If you’re reading this article, you have access to the internet. That isn’t true for everyone in India. In the myriad responses to the recent protests against the National Register of Citizens and the Citizenship Amendment Act, widespread internet shutdowns have been a major feature in the country. The mechanism chokes the flow of information and hinders peaceful organisation. It also departs from the view established by some courts, such as the Kerala High Court in the Faheema Sherin case, that the internet is crucial to the realisation of constitutional guarantees. China’s endorsement of India’s internet shutdowns through its state-run mouthpiece, the People’s Daily, nicely captures the dissonance between such guarantees and executive practices.
A report by the internet advocacy group Access Now has noted that by 2018, India led the world when it came to internet shutdowns, accounting for 67 per cent of all shutdowns worldwide. A large chunk of these shutdowns was preventive in nature. As per another report by the Software Freedom Law Center (SFLC), a similar advocacy group, of the 172 shutdowns recorded between January 2012 and April 2018, 92 were imposed in anticipation of law and order breakdowns, while only 80 were in furtherance of measures to contain instances of actual breakdown.
If we consider this fact alongside another one, that in 2017 preventive shutdowns were nearly thrice reactive shutdowns, we can see a clear tendency to impose shutdowns as a measure of the first instance, rather than as a tool that is used after less restrictive methods have failed. A striking feature of the shutdowns has been the reasons offered in their support and the duration for which they are imposed. For instance, the Rajasthan Police sought permission from the state government to suspend internet services for two consecutive days in July 2018 in order to prevent cheating during the Police Constable recruitment qualifiers. And, of course, in Kashmir, we are seeing the shutdown last for more than 145 days without any end in sight.
Wide grounds, minimal safeguards
What does the law say about such shutdowns? The primary provisions here are Section 144 of the Code of Criminal Procedure, 1973, Section 5(2) of the Indian Telegraph Act, 1885, and the Temporary Suspension of Telecom Services (Public Emergency or Public Safety) Rules, 2017 (“Telecom Rules”). As per Section 144, the state can direct any person to take measures pertaining to any “property in his possession or under his management”. As telecom service providers possess and manage the network infrastructure for providing internet access, this power includes shutdowns within its sweep. Such orders must be geared towards preventing “obstruction, annoyance or injury to any person … or danger to human life, health or safety, or a disturbance of the public tranquillity, or a riot or an affray”.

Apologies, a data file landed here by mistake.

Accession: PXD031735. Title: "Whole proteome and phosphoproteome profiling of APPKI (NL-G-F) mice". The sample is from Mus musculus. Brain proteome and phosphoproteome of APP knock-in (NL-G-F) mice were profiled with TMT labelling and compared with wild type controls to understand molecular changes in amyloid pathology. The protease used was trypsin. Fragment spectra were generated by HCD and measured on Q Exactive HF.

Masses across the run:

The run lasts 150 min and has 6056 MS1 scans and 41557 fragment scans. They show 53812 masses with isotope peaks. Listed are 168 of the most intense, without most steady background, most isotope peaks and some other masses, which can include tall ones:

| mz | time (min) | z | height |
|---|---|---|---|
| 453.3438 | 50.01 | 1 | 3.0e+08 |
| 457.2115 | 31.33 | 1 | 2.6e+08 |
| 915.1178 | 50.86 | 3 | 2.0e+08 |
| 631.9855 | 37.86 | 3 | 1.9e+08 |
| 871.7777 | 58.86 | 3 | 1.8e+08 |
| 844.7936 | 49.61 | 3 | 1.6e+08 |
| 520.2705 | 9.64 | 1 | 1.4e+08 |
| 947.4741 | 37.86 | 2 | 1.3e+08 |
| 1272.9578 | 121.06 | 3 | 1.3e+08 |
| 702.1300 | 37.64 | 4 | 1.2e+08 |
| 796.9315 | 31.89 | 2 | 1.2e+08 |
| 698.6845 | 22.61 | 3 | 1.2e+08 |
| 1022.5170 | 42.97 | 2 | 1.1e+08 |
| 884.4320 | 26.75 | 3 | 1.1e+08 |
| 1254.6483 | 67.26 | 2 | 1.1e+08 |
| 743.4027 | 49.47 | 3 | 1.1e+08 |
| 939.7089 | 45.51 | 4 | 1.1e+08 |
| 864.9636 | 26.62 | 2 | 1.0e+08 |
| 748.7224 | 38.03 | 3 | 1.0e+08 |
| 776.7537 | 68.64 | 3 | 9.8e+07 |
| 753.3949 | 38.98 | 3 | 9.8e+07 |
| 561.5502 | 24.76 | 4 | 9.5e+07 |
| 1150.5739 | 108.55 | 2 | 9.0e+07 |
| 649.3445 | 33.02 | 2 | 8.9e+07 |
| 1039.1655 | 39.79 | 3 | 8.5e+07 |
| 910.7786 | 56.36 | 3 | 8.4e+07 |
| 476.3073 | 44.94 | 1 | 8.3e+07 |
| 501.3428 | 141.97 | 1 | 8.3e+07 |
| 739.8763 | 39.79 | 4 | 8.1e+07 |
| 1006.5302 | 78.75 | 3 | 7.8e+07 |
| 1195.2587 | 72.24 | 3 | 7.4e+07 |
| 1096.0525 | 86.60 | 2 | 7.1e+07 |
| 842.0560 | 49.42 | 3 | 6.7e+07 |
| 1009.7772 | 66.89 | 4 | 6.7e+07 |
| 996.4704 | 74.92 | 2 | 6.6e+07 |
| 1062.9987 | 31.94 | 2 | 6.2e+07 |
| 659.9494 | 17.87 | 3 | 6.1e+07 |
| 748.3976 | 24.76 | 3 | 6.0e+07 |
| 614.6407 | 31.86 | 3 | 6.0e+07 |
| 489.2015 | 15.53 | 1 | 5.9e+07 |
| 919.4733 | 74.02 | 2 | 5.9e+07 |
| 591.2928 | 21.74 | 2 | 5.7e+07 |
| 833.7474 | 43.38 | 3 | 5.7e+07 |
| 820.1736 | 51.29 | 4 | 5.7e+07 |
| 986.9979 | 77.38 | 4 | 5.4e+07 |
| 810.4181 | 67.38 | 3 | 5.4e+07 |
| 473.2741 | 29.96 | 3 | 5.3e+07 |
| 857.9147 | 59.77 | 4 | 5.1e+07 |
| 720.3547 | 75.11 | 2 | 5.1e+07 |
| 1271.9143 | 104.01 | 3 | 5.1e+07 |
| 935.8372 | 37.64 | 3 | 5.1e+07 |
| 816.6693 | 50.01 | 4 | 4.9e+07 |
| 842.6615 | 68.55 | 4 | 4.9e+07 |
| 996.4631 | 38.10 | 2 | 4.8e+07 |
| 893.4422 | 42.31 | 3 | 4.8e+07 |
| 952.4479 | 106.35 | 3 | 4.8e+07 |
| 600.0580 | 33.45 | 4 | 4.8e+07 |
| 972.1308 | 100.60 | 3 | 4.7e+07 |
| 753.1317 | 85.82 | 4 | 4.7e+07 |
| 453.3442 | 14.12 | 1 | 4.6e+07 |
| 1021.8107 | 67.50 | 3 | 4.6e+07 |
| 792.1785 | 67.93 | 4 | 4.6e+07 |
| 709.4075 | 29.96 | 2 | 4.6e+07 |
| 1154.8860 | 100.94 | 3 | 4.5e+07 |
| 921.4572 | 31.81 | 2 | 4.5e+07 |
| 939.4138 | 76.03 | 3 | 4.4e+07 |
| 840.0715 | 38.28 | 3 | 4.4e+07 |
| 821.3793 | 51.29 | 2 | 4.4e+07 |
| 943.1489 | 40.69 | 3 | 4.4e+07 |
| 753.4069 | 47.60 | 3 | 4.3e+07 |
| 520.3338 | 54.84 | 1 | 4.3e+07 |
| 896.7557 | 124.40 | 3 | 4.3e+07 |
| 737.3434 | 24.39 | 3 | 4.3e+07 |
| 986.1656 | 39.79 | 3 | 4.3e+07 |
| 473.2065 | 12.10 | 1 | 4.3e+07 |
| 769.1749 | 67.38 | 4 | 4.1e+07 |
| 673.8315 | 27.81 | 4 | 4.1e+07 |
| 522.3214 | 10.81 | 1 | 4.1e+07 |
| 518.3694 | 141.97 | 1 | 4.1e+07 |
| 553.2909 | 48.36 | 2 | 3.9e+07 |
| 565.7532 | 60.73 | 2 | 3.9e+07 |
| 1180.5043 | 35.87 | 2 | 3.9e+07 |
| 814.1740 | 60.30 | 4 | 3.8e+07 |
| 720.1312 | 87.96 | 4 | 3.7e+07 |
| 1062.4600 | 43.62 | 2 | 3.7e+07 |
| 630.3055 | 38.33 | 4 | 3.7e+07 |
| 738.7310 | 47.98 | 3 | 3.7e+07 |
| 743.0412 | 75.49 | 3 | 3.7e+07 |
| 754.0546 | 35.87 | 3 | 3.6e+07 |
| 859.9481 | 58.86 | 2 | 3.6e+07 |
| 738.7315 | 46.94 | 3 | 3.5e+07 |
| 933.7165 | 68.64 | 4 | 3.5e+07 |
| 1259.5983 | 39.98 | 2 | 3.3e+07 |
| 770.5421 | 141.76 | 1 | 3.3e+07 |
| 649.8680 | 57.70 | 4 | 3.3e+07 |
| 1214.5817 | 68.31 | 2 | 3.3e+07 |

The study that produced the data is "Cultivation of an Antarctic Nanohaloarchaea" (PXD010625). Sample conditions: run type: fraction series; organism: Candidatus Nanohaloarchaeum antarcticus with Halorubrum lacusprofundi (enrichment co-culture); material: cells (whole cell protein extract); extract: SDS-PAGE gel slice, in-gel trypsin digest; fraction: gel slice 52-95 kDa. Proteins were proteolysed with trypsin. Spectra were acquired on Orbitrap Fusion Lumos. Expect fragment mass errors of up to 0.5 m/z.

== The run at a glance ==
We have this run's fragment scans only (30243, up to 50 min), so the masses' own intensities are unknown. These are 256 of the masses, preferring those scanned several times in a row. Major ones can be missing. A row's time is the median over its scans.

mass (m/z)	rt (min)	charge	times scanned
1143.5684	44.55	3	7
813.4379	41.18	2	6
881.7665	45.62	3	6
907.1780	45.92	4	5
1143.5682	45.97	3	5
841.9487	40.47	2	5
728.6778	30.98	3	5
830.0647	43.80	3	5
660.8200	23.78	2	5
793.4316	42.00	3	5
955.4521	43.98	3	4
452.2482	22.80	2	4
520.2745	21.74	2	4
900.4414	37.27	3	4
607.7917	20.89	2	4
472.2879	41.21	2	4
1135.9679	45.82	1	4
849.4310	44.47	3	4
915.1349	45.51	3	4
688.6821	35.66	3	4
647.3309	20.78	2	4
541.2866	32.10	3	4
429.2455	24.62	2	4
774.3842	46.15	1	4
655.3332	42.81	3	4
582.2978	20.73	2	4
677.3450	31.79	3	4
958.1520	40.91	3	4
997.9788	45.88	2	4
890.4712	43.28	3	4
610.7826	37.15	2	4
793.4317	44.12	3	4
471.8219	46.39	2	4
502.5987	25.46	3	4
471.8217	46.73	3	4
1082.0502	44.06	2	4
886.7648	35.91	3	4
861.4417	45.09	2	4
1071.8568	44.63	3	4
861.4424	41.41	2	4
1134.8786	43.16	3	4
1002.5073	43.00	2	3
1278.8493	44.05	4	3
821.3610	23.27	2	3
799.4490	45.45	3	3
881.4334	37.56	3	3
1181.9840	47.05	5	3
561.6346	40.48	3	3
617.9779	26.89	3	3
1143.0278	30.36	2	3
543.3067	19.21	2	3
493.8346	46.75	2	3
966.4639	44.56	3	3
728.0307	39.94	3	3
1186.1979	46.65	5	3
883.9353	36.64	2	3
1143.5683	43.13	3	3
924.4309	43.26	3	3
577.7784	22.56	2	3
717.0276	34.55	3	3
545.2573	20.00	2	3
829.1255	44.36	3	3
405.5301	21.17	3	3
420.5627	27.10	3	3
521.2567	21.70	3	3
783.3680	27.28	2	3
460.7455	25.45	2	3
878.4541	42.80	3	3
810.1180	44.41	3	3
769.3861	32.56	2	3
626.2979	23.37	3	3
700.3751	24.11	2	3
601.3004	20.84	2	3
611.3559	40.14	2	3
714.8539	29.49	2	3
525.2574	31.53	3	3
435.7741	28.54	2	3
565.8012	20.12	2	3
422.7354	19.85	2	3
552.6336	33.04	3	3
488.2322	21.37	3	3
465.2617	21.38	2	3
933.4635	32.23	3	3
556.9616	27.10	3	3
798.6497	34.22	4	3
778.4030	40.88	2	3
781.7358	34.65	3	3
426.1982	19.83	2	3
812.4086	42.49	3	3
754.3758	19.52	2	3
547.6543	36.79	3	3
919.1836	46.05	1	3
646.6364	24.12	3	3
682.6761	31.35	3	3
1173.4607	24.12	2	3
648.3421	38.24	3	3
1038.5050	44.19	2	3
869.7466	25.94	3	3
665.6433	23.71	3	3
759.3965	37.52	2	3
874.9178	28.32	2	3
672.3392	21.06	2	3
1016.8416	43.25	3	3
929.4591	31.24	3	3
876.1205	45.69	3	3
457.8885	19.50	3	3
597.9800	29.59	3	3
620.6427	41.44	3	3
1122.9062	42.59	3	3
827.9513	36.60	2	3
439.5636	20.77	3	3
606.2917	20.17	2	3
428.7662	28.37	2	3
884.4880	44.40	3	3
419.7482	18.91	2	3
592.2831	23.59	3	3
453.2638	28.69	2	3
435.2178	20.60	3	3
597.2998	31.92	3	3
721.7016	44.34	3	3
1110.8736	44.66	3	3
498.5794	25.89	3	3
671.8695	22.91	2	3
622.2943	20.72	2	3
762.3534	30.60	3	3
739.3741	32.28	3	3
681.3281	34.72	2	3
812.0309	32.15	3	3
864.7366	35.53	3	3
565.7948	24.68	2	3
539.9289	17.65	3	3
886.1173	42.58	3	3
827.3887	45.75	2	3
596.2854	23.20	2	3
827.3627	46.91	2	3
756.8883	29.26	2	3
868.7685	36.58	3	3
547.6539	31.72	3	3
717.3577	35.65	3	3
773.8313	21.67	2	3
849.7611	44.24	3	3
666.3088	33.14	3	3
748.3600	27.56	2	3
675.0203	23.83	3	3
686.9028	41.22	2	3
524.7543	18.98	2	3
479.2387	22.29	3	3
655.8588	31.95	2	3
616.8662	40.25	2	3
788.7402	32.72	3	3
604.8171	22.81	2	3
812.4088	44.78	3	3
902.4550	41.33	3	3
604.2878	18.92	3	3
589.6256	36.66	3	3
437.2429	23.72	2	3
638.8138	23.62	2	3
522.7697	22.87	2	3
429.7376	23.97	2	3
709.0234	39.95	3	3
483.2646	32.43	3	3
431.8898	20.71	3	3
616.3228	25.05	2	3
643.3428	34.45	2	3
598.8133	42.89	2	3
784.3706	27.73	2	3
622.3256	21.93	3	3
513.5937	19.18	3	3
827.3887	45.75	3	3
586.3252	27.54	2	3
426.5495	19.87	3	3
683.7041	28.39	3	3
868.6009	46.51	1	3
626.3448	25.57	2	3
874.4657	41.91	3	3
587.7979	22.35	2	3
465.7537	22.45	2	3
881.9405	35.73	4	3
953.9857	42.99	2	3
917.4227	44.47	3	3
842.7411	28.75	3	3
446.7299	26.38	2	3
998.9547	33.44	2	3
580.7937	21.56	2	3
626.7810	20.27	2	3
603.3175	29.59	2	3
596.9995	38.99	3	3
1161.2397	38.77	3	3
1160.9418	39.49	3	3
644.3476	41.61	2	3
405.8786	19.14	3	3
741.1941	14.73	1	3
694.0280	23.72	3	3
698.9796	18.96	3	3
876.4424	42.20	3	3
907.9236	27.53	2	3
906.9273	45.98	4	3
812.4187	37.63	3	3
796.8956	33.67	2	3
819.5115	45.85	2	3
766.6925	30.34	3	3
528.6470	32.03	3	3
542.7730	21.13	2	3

Section 5(2) enters the story for a different reason. Its wide definition of “telegraph” brings the internet within its coverage. Here, power can be exercised to preserve public order and prevent the incitement of an offence. The Telecom Rules were introduced to guide the exercise of this broad-ranging substantive power. They contain a review mechanism for shutdowns authorised by the home secretary – a mechanism absent under Section 144. But on closer analysis, the review is an empty formality as there is no independent judicial member involved in the process, resulting in bureaucratic affirmation of prior executive action in nearly all such cases.
Some preliminary data obtained by the SFLC through the RTI process also reveals that in many cases, the review committee did not even look into the matter. This is even though the Rules insisted such a process be carried out within an outer limit of five days. Finally, there is the additional loophole that many shutdowns are consciously kept operational for less than five days, thereby allowing the executive to avoid sending the matter for review. In short, the grounds for shutdowns are wide and the safeguards are minimal.
Unlike some provisions in the Information Technology Act, 2000, which focus on the denial of access to specific websites, internet shutdowns are blanket bans. As such, they should be subject to serious scrutiny.
As advocate Suhrith Parthasarathy has powerfully argued, there are major constitutional issues here. Both the freedom of speech and the freedom of assembly stand gravely comprised in the current situation. As things stand, the Indian reality is neither digital nor constitutional.
Madhav Khosla is the author of India’s Founding Moment (Harvard University Press, 2020). Ananth Padmanabhan is Dean, Academic Affairs, Sai University. Views are personal.